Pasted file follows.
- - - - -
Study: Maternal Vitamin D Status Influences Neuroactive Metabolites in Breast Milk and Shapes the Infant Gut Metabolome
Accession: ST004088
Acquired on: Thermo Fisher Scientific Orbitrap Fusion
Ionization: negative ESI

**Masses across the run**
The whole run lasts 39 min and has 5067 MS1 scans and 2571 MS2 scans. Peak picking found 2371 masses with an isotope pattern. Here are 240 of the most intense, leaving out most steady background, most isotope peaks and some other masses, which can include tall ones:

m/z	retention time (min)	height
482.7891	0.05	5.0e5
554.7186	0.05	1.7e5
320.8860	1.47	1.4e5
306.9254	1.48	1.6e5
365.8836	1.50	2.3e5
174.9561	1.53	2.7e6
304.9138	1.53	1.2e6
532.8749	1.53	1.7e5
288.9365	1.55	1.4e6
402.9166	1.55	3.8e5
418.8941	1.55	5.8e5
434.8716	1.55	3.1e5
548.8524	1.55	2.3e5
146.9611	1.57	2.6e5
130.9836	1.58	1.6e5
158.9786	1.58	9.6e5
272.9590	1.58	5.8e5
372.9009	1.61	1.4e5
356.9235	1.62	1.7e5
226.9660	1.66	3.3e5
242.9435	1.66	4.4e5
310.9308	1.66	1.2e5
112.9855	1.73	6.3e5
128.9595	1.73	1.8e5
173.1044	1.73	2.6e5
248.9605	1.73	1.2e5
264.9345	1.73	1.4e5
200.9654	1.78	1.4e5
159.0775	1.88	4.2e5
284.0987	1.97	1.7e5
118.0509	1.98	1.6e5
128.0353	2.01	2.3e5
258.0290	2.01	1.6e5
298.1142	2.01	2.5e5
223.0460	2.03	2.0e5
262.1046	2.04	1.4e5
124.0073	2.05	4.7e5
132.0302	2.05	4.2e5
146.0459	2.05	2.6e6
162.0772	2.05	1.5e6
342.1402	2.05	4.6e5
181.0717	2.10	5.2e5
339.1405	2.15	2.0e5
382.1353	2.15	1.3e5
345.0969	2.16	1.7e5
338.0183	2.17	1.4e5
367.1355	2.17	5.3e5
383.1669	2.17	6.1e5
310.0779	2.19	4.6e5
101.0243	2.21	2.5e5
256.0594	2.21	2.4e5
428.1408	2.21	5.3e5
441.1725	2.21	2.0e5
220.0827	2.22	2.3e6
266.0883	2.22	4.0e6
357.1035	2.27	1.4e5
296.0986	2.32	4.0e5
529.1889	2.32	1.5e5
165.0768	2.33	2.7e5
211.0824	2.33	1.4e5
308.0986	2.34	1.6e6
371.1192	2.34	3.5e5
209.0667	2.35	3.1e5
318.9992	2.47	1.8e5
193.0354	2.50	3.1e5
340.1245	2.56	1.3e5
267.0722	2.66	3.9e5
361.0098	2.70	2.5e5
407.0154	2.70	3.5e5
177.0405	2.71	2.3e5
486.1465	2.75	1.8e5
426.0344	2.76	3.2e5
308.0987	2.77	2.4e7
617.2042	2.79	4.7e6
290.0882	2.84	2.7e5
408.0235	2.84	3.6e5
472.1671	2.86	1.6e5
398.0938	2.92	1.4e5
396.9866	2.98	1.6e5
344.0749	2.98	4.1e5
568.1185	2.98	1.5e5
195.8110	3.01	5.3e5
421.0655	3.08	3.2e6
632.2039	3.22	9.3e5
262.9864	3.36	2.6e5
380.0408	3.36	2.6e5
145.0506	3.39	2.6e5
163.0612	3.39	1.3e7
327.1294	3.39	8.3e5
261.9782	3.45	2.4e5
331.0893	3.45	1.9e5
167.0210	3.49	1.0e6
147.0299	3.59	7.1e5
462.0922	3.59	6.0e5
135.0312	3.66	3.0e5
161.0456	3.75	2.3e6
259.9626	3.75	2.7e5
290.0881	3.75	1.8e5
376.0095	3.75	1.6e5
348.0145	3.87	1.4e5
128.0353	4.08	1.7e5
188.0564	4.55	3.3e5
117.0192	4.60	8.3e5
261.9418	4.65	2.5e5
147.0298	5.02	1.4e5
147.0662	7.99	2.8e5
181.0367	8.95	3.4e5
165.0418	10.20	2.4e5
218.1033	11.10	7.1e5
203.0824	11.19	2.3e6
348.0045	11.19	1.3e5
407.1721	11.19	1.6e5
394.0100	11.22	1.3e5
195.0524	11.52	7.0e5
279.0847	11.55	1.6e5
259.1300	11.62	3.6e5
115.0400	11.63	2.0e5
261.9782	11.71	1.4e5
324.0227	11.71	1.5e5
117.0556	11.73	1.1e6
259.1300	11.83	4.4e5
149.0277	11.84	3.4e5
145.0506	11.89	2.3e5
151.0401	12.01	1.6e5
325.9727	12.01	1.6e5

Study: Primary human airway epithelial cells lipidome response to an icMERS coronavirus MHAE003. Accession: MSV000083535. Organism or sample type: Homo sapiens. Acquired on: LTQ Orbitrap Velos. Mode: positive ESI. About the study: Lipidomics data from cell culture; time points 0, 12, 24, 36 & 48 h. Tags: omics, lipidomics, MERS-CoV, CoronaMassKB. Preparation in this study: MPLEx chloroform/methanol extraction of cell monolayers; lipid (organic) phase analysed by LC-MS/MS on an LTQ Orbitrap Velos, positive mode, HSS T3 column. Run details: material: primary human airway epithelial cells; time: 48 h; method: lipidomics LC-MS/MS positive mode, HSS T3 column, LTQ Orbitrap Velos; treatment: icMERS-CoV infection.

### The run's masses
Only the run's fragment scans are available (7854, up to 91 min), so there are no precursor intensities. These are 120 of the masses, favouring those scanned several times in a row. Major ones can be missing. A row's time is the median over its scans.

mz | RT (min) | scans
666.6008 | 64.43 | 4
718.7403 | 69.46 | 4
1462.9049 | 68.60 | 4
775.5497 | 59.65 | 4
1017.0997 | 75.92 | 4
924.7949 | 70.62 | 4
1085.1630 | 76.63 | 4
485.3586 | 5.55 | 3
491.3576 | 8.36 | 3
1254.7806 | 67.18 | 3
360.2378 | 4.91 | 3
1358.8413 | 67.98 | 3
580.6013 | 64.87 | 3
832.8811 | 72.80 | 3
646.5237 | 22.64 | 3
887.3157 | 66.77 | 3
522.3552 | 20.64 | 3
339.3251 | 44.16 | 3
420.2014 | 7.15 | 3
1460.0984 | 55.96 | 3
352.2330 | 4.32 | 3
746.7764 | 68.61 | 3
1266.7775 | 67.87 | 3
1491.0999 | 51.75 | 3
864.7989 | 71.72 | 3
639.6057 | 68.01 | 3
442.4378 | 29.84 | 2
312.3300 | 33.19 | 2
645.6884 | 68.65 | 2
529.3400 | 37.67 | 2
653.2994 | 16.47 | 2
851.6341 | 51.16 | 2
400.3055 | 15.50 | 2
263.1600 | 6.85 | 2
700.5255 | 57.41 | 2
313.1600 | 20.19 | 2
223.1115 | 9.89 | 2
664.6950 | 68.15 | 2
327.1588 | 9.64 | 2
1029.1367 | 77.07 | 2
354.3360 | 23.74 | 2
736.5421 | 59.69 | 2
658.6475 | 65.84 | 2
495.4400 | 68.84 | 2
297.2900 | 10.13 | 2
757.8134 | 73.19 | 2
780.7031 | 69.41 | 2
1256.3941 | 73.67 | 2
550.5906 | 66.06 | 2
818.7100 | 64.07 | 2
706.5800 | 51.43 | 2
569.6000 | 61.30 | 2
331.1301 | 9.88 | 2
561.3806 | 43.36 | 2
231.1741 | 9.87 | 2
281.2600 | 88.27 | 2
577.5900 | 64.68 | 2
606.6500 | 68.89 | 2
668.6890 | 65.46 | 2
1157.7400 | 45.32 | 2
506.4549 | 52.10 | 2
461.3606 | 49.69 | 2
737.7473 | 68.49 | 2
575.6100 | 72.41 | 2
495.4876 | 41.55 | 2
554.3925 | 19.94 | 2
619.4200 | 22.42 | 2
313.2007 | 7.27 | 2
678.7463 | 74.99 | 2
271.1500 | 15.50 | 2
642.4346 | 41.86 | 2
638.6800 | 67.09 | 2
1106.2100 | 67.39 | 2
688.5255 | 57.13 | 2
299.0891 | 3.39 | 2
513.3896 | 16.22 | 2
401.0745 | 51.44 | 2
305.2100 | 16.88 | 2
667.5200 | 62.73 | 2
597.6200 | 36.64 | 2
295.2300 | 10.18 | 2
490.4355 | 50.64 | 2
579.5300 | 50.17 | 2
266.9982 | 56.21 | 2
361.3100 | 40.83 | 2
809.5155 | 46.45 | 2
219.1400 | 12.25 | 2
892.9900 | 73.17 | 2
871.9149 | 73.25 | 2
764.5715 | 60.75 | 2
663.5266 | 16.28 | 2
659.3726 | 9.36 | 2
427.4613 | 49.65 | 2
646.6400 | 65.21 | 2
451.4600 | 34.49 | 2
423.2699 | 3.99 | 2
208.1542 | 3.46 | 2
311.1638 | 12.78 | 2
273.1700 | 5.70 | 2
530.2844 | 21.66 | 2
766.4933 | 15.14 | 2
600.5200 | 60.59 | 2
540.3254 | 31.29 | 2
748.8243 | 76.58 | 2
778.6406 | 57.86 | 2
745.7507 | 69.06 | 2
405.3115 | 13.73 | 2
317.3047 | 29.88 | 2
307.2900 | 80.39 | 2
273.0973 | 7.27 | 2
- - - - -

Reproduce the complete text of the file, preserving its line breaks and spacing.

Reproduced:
Study: Maternal Vitamin D Status Influences Neuroactive Metabolites in Breast Milk and Shapes the Infant Gut Metabolome
Accession: ST004088
Acquired on: Thermo Fisher Scientific Orbitrap Fusion
Ionization: negative ESI

**Masses across the run**
The whole run lasts 39 min and has 5067 MS1 scans and 2571 MS2 scans. Peak picking found 2371 masses with an isotope pattern. Here are 240 of the most intense, leaving out most steady background, most isotope peaks and some other masses, which can include tall ones:

m/z	retention time (min)	height
482.7891	0.05	5.0e5
554.7186	0.05	1.7e5
320.8860	1.47	1.4e5
306.9254	1.48	1.6e5
365.8836	1.50	2.3e5
174.9561	1.53	2.7e6
304.9138	1.53	1.2e6
532.8749	1.53	1.7e5
288.9365	1.55	1.4e6
402.9166	1.55	3.8e5
418.8941	1.55	5.8e5
434.8716	1.55	3.1e5
548.8524	1.55	2.3e5
146.9611	1.57	2.6e5
130.9836	1.58	1.6e5
158.9786	1.58	9.6e5
272.9590	1.58	5.8e5
372.9009	1.61	1.4e5
356.9235	1.62	1.7e5
226.9660	1.66	3.3e5
242.9435	1.66	4.4e5
310.9308	1.66	1.2e5
112.9855	1.73	6.3e5
128.9595	1.73	1.8e5
173.1044	1.73	2.6e5
248.9605	1.73	1.2e5
264.9345	1.73	1.4e5
200.9654	1.78	1.4e5
159.0775	1.88	4.2e5
284.0987	1.97	1.7e5
118.0509	1.98	1.6e5
128.0353	2.01	2.3e5
258.0290	2.01	1.6e5
298.1142	2.01	2.5e5
223.0460	2.03	2.0e5
262.1046	2.04	1.4e5
124.0073	2.05	4.7e5
132.0302	2.05	4.2e5
146.0459	2.05	2.6e6
162.0772	2.05	1.5e6
342.1402	2.05	4.6e5
181.0717	2.10	5.2e5
339.1405	2.15	2.0e5
382.1353	2.15	1.3e5
345.0969	2.16	1.7e5
338.0183	2.17	1.4e5
367.1355	2.17	5.3e5
383.1669	2.17	6.1e5
310.0779	2.19	4.6e5
101.0243	2.21	2.5e5
256.0594	2.21	2.4e5
428.1408	2.21	5.3e5
441.1725	2.21	2.0e5
220.0827	2.22	2.3e6
266.0883	2.22	4.0e6
357.1035	2.27	1.4e5
296.0986	2.32	4.0e5
529.1889	2.32	1.5e5
165.0768	2.33	2.7e5
211.0824	2.33	1.4e5
308.0986	2.34	1.6e6
371.1192	2.34	3.5e5
209.0667	2.35	3.1e5
318.9992	2.47	1.8e5
193.0354	2.50	3.1e5
340.1245	2.56	1.3e5
267.0722	2.66	3.9e5
361.0098	2.70	2.5e5
407.0154	2.70	3.5e5
177.0405	2.71	2.3e5
486.1465	2.75	1.8e5
426.0344	2.76	3.2e5
308.0987	2.77	2.4e7
617.2042	2.79	4.7e6
290.0882	2.84	2.7e5
408.0235	2.84	3.6e5
472.1671	2.86	1.6e5
398.0938	2.92	1.4e5
396.9866	2.98	1.6e5
344.0749	2.98	4.1e5
568.1185	2.98	1.5e5
195.8110	3.01	5.3e5
421.0655	3.08	3.2e6
632.2039	3.22	9.3e5
262.9864	3.36	2.6e5
380.0408	3.36	2.6e5
145.0506	3.39	2.6e5
163.0612	3.39	1.3e7
327.1294	3.39	8.3e5
261.9782	3.45	2.4e5
331.0893	3.45	1.9e5
167.0210	3.49	1.0e6
147.0299	3.59	7.1e5
462.0922	3.59	6.0e5
135.0312	3.66	3.0e5
161.0456	3.75	2.3e6
259.9626	3.75	2.7e5
290.0881	3.75	1.8e5
376.0095	3.75	1.6e5
348.0145	3.87	1.4e5
128.0353	4.08	1.7e5
188.0564	4.55	3.3e5
117.0192	4.60	8.3e5
261.9418	4.65	2.5e5
147.0298	5.02	1.4e5
147.0662	7.99	2.8e5
181.0367	8.95	3.4e5
165.0418	10.20	2.4e5
218.1033	11.10	7.1e5
203.0824	11.19	2.3e6
348.0045	11.19	1.3e5
407.1721	11.19	1.6e5
394.0100	11.22	1.3e5
195.0524	11.52	7.0e5
279.0847	11.55	1.6e5
259.1300	11.62	3.6e5
115.0400	11.63	2.0e5
261.9782	11.71	1.4e5
324.0227	11.71	1.5e5
117.0556	11.73	1.1e6
259.1300	11.83	4.4e5
149.0277	11.84	3.4e5
145.0506	11.89	2.3e5
151.0401	12.01	1.6e5
325.9727	12.01	1.6e5

Study: Primary human airway epithelial cells lipidome response to an icMERS coronavirus MHAE003. Accession: MSV000083535. Organism or sample type: Homo sapiens. Acquired on: LTQ Orbitrap Velos. Mode: positive ESI. About the study: Lipidomics data from cell culture; time points 0, 12, 24, 36 & 48 h. Tags: omics, lipidomics, MERS-CoV, CoronaMassKB. Preparation in this study: MPLEx chloroform/methanol extraction of cell monolayers; lipid (organic) phase analysed by LC-MS/MS on an LTQ Orbitrap Velos, positive mode, HSS T3 column. Run details: material: primary human airway epithelial cells; time: 48 h; method: lipidomics LC-MS/MS positive mode, HSS T3 column, LTQ Orbitrap Velos; treatment: icMERS-CoV infection.

### The run's masses
Only the run's fragment scans are available (7854, up to 91 min), so there are no precursor intensities. These are 120 of the masses, favouring those scanned several times in a row. Major ones can be missing. A row's time is the median over its scans.

mz | RT (min) | scans
666.6008 | 64.43 | 4
718.7403 | 69.46 | 4
1462.9049 | 68.60 | 4
775.5497 | 59.65 | 4
1017.0997 | 75.92 | 4
924.7949 | 70.62 | 4
1085.1630 | 76.63 | 4
485.3586 | 5.55 | 3
491.3576 | 8.36 | 3
1254.7806 | 67.18 | 3
360.2378 | 4.91 | 3
1358.8413 | 67.98 | 3
580.6013 | 64.87 | 3
832.8811 | 72.80 | 3
646.5237 | 22.64 | 3
887.3157 | 66.77 | 3
522.3552 | 20.64 | 3
339.3251 | 44.16 | 3
420.2014 | 7.15 | 3
1460.0984 | 55.96 | 3
352.2330 | 4.32 | 3
746.7764 | 68.61 | 3
1266.7775 | 67.87 | 3
1491.0999 | 51.75 | 3
864.7989 | 71.72 | 3
639.6057 | 68.01 | 3
442.4378 | 29.84 | 2
312.3300 | 33.19 | 2
645.6884 | 68.65 | 2
529.3400 | 37.67 | 2
653.2994 | 16.47 | 2
851.6341 | 51.16 | 2
400.3055 | 15.50 | 2
263.1600 | 6.85 | 2
700.5255 | 57.41 | 2
313.1600 | 20.19 | 2
223.1115 | 9.89 | 2
664.6950 | 68.15 | 2
327.1588 | 9.64 | 2
1029.1367 | 77.07 | 2
354.3360 | 23.74 | 2
736.5421 | 59.69 | 2
658.6475 | 65.84 | 2
495.4400 | 68.84 | 2
297.2900 | 10.13 | 2
757.8134 | 73.19 | 2
780.7031 | 69.41 | 2
1256.3941 | 73.67 | 2
550.5906 | 66.06 | 2
818.7100 | 64.07 | 2
706.5800 | 51.43 | 2
569.6000 | 61.30 | 2
331.1301 | 9.88 | 2
561.3806 | 43.36 | 2
231.1741 | 9.87 | 2
281.2600 | 88.27 | 2
577.5900 | 64.68 | 2
606.6500 | 68.89 | 2
668.6890 | 65.46 | 2
1157.7400 | 45.32 | 2
506.4549 | 52.10 | 2
461.3606 | 49.69 | 2
737.7473 | 68.49 | 2
575.6100 | 72.41 | 2
495.4876 | 41.55 | 2
554.3925 | 19.94 | 2
619.4200 | 22.42 | 2
313.2007 | 7.27 | 2
678.7463 | 74.99 | 2
271.1500 | 15.50 | 2
642.4346 | 41.86 | 2
638.6800 | 67.09 | 2
1106.2100 | 67.39 | 2
688.5255 | 57.13 | 2
299.0891 | 3.39 | 2
513.3896 | 16.22 | 2
401.0745 | 51.44 | 2
305.2100 | 16.88 | 2
667.5200 | 62.73 | 2
597.6200 | 36.64 | 2
295.2300 | 10.18 | 2
490.4355 | 50.64 | 2
579.5300 | 50.17 | 2
266.9982 | 56.21 | 2
361.3100 | 40.83 | 2
809.5155 | 46.45 | 2
219.1400 | 12.25 | 2
892.9900 | 73.17 | 2
871.9149 | 73.25 | 2
764.5715 | 60.75 | 2
663.5266 | 16.28 | 2
659.3726 | 9.36 | 2
427.4613 | 49.65 | 2
646.6400 | 65.21 | 2
451.4600 | 34.49 | 2
423.2699 | 3.99 | 2
208.1542 | 3.46 | 2
311.1638 | 12.78 | 2
273.1700 | 5.70 | 2
530.2844 | 21.66 | 2
766.4933 | 15.14 | 2
600.5200 | 60.59 | 2
540.3254 | 31.29 | 2
748.8243 | 76.58 | 2
778.6406 | 57.86 | 2
745.7507 | 69.06 | 2
405.3115 | 13.73 | 2
317.3047 | 29.88 | 2
307.2900 | 80.39 | 2
273.0973 | 7.27 | 2